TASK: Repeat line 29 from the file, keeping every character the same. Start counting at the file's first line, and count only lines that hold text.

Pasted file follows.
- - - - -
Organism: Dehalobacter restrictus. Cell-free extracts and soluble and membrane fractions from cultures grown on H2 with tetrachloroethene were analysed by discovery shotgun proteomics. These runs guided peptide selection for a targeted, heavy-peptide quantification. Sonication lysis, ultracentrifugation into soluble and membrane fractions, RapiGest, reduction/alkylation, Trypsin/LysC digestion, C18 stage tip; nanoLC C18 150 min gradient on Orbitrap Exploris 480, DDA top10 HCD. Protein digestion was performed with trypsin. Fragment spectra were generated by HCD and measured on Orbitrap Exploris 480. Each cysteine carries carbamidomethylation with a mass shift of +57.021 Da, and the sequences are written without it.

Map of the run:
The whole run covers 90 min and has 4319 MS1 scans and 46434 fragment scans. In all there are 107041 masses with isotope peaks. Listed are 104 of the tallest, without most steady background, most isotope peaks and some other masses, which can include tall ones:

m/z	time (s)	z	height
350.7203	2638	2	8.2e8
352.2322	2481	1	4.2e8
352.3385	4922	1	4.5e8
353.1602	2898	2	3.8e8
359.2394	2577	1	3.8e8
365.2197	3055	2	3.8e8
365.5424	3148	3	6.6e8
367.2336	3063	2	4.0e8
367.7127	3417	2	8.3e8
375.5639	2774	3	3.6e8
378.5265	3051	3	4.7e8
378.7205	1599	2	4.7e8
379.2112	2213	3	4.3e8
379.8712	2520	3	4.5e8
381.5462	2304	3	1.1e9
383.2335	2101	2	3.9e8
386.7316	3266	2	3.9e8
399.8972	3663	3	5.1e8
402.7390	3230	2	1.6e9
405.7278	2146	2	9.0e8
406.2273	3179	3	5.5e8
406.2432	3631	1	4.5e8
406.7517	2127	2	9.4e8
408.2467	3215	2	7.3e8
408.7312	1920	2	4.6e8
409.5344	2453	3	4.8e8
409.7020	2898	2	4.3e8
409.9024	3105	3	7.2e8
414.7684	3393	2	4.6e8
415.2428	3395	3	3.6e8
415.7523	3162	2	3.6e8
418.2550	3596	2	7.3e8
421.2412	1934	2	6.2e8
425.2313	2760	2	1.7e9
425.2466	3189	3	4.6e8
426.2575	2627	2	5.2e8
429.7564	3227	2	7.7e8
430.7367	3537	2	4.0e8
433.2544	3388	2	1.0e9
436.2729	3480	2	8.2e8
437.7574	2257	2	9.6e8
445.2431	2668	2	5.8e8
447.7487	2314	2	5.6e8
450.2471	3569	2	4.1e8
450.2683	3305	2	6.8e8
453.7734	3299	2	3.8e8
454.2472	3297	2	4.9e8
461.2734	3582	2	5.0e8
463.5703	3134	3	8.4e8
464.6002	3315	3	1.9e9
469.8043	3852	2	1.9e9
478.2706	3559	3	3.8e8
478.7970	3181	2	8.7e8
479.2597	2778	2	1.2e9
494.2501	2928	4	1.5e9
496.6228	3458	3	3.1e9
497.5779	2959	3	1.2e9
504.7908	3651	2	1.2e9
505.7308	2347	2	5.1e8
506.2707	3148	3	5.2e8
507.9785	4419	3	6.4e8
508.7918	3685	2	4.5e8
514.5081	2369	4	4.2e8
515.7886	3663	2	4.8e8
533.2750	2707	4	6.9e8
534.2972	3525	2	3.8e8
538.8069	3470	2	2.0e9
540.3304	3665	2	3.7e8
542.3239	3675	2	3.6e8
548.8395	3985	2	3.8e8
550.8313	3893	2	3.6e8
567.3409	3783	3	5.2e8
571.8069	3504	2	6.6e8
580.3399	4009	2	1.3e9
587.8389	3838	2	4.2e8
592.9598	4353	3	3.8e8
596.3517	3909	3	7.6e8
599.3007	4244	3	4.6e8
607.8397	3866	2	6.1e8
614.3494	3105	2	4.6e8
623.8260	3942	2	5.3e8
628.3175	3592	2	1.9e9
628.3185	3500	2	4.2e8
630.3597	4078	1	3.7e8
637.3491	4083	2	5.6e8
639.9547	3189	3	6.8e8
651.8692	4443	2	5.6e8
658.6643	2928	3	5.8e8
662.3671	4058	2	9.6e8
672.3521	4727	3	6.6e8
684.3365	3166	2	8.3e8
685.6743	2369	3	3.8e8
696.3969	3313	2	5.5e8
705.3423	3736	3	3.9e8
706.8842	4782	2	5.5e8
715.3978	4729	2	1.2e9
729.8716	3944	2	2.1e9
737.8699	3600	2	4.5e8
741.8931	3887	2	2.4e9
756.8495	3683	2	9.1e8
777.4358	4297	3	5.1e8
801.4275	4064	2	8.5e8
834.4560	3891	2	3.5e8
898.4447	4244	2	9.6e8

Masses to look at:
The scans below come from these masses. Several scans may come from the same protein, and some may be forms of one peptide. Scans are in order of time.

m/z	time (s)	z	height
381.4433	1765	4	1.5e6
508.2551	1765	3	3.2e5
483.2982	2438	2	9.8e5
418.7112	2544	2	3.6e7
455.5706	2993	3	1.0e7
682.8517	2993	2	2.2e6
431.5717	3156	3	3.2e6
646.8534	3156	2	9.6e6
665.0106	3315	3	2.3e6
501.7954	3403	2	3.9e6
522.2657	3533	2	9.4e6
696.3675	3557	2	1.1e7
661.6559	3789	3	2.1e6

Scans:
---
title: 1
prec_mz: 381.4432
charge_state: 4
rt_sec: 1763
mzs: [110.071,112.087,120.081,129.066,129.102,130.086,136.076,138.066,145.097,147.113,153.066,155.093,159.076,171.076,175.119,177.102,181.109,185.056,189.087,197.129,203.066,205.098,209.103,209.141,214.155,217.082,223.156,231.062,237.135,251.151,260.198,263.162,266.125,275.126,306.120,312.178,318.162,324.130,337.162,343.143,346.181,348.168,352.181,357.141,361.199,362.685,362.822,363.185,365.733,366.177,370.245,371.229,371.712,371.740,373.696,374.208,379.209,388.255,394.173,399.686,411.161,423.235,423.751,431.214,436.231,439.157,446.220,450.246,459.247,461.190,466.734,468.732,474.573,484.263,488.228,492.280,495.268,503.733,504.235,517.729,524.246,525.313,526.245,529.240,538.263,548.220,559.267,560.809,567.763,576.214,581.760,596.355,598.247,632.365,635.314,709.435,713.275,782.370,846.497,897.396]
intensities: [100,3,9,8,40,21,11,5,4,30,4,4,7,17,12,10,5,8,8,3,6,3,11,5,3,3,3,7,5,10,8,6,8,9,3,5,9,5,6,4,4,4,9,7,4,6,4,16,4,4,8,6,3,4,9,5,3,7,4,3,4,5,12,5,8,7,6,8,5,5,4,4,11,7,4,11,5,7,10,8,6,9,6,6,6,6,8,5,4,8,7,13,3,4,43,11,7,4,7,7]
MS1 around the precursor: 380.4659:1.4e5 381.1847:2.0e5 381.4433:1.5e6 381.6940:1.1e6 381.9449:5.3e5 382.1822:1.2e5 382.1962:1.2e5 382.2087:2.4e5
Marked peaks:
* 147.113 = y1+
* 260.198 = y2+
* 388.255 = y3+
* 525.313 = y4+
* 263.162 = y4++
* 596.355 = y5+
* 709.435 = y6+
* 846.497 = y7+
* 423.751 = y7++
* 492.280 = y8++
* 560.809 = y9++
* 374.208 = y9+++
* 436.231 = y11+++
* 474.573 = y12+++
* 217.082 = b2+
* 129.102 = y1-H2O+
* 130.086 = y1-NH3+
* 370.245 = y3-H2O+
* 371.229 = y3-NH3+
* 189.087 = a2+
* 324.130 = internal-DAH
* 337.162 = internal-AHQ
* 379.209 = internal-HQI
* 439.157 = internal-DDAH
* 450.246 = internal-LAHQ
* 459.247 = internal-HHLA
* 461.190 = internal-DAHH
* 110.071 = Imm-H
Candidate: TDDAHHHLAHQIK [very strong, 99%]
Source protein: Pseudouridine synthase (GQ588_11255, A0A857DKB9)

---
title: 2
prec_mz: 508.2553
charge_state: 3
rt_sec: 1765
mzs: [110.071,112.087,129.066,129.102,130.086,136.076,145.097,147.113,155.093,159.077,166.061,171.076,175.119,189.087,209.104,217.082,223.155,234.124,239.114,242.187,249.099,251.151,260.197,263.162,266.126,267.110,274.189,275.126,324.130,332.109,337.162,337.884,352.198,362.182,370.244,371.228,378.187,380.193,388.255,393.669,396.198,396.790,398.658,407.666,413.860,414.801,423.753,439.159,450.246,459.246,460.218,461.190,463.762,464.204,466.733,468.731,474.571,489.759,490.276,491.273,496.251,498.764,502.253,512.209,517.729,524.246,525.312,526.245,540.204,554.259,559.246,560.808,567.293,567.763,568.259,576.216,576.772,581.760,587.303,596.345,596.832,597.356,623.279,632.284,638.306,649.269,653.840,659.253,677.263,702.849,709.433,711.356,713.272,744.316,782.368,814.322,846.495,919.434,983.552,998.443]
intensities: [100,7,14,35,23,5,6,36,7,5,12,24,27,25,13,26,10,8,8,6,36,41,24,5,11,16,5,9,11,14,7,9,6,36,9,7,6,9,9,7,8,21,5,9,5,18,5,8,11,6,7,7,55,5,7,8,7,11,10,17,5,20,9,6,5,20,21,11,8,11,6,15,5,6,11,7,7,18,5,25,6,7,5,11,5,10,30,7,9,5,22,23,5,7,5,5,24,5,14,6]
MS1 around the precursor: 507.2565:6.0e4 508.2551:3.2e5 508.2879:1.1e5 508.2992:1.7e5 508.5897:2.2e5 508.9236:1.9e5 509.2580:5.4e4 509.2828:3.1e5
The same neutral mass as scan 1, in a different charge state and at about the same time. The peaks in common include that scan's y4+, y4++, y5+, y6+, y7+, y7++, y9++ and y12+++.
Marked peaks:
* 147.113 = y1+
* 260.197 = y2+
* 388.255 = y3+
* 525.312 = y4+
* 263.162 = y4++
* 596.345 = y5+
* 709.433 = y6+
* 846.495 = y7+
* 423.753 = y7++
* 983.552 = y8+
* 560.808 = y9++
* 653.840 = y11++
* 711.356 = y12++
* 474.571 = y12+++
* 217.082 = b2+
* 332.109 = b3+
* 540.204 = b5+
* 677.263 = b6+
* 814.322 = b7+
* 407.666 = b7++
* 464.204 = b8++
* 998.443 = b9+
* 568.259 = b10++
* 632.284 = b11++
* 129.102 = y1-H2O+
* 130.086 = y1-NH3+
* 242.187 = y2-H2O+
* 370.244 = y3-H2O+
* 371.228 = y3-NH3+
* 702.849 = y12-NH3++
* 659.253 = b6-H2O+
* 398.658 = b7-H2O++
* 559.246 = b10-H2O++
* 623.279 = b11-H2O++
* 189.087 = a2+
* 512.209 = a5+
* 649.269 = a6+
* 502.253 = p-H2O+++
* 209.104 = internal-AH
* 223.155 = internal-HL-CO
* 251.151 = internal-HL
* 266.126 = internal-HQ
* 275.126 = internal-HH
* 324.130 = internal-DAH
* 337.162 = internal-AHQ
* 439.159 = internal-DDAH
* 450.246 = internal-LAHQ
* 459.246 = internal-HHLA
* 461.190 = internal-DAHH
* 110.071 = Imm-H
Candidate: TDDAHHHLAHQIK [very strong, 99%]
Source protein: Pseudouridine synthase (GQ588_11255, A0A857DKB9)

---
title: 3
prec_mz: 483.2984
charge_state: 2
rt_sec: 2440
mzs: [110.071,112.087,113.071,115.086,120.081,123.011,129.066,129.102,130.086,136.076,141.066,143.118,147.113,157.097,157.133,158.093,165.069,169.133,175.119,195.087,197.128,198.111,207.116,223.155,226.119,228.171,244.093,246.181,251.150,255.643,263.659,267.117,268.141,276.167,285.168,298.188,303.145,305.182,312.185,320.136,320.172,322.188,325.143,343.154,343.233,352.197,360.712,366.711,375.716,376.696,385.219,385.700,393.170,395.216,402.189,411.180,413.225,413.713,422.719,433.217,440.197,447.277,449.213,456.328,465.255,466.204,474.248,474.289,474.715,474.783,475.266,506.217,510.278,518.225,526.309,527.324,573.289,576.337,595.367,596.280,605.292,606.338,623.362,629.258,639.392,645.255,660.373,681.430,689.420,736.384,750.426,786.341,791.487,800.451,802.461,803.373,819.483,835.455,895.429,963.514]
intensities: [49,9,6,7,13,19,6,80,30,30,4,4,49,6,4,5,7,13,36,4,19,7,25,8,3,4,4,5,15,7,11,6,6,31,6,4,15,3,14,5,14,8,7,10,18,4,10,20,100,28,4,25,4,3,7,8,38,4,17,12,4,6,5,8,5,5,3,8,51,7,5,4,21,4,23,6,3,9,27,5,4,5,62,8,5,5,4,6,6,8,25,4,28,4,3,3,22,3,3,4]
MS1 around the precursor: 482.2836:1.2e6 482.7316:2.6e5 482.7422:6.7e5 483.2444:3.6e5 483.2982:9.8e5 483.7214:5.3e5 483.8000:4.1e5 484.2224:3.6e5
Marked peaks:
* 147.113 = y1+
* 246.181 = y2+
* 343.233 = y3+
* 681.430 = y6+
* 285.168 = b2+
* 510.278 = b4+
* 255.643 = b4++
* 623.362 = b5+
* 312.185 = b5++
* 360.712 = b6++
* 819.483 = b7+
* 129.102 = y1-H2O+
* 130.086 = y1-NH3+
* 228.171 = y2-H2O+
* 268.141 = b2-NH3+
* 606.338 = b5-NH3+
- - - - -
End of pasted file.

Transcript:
408.7312	1920	2	4.6e8